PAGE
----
“The formation of the national unity government is the best method for putting an end to animosities in Yemen and Syria,” Larijani said.
He pointed to long-term wars in Syria and Yemen, and said, “One of the reasons for all these insecurities in the region is that some countries suppose the solution for removal of problems in these countries is military invasion while we believe that the political solution through establishment of democracy and formation of a national unity government is the best method for putting an end to these hostilities.
He, meantime, said that Iran is a country where the highest-ranking official to president and Parliament deputies are elected by people which is one of positive points of our constitution.
“One of the problems of some regional countries is evading democracy and negligence towards its positive role in stability and strength of the countries,” Parliament speaker said.
Scania exports to Iran
Meanwhile, the managing director of Scania said the Swedish truck maker can double its exports to Iran, adding that the company is also willing to help improve road safety in Iran; “we can double our exports to Iran if financing was made easier,” Scania’s CEO Henrik Henriksson has told TT News Agency.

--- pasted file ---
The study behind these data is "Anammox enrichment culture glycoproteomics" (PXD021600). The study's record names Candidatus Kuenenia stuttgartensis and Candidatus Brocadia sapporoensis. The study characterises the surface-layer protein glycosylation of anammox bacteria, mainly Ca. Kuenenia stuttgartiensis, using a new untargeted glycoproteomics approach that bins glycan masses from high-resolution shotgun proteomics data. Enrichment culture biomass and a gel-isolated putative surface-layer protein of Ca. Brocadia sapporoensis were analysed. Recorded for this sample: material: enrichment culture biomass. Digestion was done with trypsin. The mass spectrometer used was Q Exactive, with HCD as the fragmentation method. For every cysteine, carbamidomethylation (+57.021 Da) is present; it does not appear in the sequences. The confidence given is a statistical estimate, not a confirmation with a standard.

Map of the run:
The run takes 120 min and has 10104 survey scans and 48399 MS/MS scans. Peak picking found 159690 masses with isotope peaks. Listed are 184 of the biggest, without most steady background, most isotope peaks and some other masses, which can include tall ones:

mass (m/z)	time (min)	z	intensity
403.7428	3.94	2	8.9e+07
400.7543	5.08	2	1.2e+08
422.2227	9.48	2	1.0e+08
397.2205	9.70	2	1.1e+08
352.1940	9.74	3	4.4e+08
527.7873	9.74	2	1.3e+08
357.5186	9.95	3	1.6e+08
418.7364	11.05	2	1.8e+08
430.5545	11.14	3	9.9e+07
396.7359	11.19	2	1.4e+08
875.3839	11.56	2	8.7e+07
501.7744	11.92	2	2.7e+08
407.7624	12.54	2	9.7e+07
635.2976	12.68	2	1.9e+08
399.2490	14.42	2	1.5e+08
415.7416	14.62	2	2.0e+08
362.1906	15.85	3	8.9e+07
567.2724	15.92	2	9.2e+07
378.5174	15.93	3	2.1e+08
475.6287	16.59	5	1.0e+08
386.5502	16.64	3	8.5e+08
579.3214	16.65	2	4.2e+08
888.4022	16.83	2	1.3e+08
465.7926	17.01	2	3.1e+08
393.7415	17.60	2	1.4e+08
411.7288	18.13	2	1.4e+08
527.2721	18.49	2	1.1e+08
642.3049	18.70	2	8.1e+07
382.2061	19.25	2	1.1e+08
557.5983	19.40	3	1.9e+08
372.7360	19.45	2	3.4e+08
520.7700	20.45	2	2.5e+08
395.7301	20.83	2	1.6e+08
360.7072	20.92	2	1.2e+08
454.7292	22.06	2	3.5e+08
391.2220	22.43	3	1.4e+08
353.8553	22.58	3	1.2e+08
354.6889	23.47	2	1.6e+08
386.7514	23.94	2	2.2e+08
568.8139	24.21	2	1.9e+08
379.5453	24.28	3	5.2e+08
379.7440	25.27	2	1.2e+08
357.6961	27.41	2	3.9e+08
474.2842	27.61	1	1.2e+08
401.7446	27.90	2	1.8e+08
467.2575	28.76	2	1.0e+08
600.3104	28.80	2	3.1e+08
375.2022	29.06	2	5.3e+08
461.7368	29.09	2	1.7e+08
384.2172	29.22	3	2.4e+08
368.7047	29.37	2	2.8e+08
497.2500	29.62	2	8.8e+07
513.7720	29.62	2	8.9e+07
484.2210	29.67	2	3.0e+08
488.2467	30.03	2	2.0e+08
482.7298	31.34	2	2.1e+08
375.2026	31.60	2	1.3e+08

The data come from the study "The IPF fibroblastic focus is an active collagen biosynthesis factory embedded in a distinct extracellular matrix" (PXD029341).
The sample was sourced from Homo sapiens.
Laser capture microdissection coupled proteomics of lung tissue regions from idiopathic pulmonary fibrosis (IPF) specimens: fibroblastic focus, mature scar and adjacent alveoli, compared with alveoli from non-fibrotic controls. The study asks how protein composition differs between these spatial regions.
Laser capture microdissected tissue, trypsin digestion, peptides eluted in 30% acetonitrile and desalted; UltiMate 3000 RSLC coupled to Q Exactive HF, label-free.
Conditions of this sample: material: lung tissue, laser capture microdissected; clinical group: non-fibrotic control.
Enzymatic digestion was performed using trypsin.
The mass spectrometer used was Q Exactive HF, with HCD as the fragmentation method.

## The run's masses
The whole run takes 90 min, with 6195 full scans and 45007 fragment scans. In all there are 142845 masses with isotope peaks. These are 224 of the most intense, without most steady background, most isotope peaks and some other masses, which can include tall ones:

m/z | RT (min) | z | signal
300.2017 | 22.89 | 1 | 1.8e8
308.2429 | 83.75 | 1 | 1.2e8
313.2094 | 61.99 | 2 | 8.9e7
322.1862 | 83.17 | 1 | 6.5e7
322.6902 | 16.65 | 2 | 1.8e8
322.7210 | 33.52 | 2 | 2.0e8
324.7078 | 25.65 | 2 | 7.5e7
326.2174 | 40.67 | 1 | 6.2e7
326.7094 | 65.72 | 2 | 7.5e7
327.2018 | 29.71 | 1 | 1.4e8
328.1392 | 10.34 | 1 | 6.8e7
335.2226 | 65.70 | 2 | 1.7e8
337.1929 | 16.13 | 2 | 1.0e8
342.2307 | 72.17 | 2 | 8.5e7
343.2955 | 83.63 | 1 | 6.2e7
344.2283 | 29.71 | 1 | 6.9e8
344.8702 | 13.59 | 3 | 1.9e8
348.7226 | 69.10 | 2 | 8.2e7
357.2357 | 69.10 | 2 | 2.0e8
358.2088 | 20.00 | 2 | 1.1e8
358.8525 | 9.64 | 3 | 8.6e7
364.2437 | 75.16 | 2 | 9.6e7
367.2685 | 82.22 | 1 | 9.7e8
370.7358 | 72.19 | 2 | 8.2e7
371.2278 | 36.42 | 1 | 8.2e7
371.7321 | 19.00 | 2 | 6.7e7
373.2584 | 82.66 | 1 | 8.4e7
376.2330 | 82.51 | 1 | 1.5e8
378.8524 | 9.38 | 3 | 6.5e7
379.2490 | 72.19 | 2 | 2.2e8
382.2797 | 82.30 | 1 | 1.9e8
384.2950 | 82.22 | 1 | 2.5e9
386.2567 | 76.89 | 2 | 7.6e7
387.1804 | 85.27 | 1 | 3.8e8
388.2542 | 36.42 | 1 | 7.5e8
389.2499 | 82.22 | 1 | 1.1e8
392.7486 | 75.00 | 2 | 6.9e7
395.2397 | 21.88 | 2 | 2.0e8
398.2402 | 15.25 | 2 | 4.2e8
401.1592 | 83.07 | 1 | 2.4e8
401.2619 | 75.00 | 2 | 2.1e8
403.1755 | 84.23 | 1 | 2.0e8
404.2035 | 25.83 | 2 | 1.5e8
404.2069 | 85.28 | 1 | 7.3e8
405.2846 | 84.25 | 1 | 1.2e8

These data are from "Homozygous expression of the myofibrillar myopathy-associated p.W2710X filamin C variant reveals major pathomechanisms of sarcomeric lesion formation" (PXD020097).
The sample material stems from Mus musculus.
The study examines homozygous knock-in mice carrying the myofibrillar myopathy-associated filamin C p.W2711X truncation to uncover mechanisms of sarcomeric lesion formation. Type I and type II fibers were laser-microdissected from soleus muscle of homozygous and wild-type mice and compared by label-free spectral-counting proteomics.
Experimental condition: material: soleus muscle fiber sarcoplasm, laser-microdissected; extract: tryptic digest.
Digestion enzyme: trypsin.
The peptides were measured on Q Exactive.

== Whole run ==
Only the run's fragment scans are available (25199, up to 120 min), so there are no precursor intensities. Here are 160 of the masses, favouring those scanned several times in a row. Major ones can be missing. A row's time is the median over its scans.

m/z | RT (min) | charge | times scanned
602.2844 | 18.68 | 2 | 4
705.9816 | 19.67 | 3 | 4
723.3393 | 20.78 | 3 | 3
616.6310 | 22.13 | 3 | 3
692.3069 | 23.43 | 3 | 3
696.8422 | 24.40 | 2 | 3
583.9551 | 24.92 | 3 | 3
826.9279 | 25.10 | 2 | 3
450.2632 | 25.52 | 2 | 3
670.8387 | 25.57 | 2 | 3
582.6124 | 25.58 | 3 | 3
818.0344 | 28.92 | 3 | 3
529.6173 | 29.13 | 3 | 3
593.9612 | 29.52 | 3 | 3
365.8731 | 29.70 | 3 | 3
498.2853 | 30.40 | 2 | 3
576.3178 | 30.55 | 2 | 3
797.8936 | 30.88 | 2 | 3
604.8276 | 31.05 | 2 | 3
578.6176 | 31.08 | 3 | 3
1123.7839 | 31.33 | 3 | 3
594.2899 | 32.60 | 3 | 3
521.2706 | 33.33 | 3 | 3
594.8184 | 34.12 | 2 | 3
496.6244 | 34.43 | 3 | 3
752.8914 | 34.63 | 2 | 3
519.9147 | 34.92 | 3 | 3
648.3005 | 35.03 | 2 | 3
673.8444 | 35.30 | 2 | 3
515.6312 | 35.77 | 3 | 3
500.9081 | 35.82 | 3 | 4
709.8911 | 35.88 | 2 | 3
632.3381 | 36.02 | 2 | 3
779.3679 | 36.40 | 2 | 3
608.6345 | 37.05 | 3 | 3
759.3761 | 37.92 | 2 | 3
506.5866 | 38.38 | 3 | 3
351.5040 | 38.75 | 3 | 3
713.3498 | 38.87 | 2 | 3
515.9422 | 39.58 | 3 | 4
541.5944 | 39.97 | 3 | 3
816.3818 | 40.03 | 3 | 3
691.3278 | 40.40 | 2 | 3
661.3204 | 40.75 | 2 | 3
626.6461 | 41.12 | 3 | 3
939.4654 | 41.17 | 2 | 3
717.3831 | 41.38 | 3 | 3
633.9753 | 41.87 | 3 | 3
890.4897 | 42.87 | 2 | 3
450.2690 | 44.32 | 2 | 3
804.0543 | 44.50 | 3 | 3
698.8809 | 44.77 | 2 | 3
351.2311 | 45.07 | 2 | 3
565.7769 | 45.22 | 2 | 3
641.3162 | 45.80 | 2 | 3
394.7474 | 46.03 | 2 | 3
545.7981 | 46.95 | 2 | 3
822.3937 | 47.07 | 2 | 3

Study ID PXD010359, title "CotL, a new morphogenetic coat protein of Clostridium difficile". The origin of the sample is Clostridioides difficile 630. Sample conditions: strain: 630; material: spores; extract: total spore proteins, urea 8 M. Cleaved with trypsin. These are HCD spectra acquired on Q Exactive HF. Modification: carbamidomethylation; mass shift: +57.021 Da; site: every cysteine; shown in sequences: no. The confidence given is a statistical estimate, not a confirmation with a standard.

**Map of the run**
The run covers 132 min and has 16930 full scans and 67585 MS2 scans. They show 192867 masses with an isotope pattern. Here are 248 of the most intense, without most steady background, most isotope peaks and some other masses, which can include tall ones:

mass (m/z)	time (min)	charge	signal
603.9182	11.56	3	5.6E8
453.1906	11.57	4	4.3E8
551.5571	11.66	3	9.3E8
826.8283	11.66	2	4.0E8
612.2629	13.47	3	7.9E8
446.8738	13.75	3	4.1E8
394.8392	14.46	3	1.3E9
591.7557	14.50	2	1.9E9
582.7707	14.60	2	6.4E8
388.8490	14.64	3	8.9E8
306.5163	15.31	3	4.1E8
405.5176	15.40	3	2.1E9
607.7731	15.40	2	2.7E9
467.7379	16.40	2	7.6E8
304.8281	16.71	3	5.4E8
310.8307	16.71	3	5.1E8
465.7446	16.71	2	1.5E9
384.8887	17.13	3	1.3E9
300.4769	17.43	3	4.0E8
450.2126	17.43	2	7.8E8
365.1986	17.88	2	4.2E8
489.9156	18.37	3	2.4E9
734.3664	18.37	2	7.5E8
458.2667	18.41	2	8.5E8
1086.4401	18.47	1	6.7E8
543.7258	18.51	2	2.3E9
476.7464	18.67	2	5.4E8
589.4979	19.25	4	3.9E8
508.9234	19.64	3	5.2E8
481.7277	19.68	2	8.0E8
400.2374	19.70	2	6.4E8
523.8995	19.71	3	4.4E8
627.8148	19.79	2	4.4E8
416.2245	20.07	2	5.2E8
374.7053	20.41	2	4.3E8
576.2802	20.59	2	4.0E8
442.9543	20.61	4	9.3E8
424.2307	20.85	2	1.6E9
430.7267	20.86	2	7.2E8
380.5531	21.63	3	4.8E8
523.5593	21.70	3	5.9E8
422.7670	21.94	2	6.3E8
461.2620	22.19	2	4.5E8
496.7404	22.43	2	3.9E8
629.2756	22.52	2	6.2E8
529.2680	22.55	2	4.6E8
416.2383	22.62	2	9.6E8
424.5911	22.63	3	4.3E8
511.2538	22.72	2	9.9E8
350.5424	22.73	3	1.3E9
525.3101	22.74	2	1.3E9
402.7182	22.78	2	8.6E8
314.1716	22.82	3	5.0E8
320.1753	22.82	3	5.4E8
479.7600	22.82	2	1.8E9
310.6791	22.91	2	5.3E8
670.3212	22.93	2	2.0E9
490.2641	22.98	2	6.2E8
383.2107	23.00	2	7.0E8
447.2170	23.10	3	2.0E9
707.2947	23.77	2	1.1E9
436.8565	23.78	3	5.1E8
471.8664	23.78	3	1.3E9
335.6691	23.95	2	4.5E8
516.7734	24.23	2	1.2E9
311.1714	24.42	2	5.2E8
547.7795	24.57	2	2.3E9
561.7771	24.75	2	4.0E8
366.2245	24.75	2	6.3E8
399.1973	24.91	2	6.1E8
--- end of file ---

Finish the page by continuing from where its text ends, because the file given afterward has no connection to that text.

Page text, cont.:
“We can contribute with our skills in leadership and education. We want to take part in the effort to improve the environment and road safety in Iran, and hope to receive the support of the Swedish government for this,” he added.
Henriksson further said, “it is no secret that it is difficult to do business. Channels must be opened if the market is really to take off.”
Unlike Volvo, Renault, and Daimler, Scania did not halt its operations in Iran when the country was targeted with Western sanctions in 2011.
Although Iran’s trade with Sweden diminished to its lowest level during 2011-2014, consequently, now the two sides are fully determined to reinforce their political and economic cooperation.
For sure, the visits signify an opening of an era of mutual ties between Iran and Sweden that are mulling to expand commercial cooperation through the channel of private sector activists.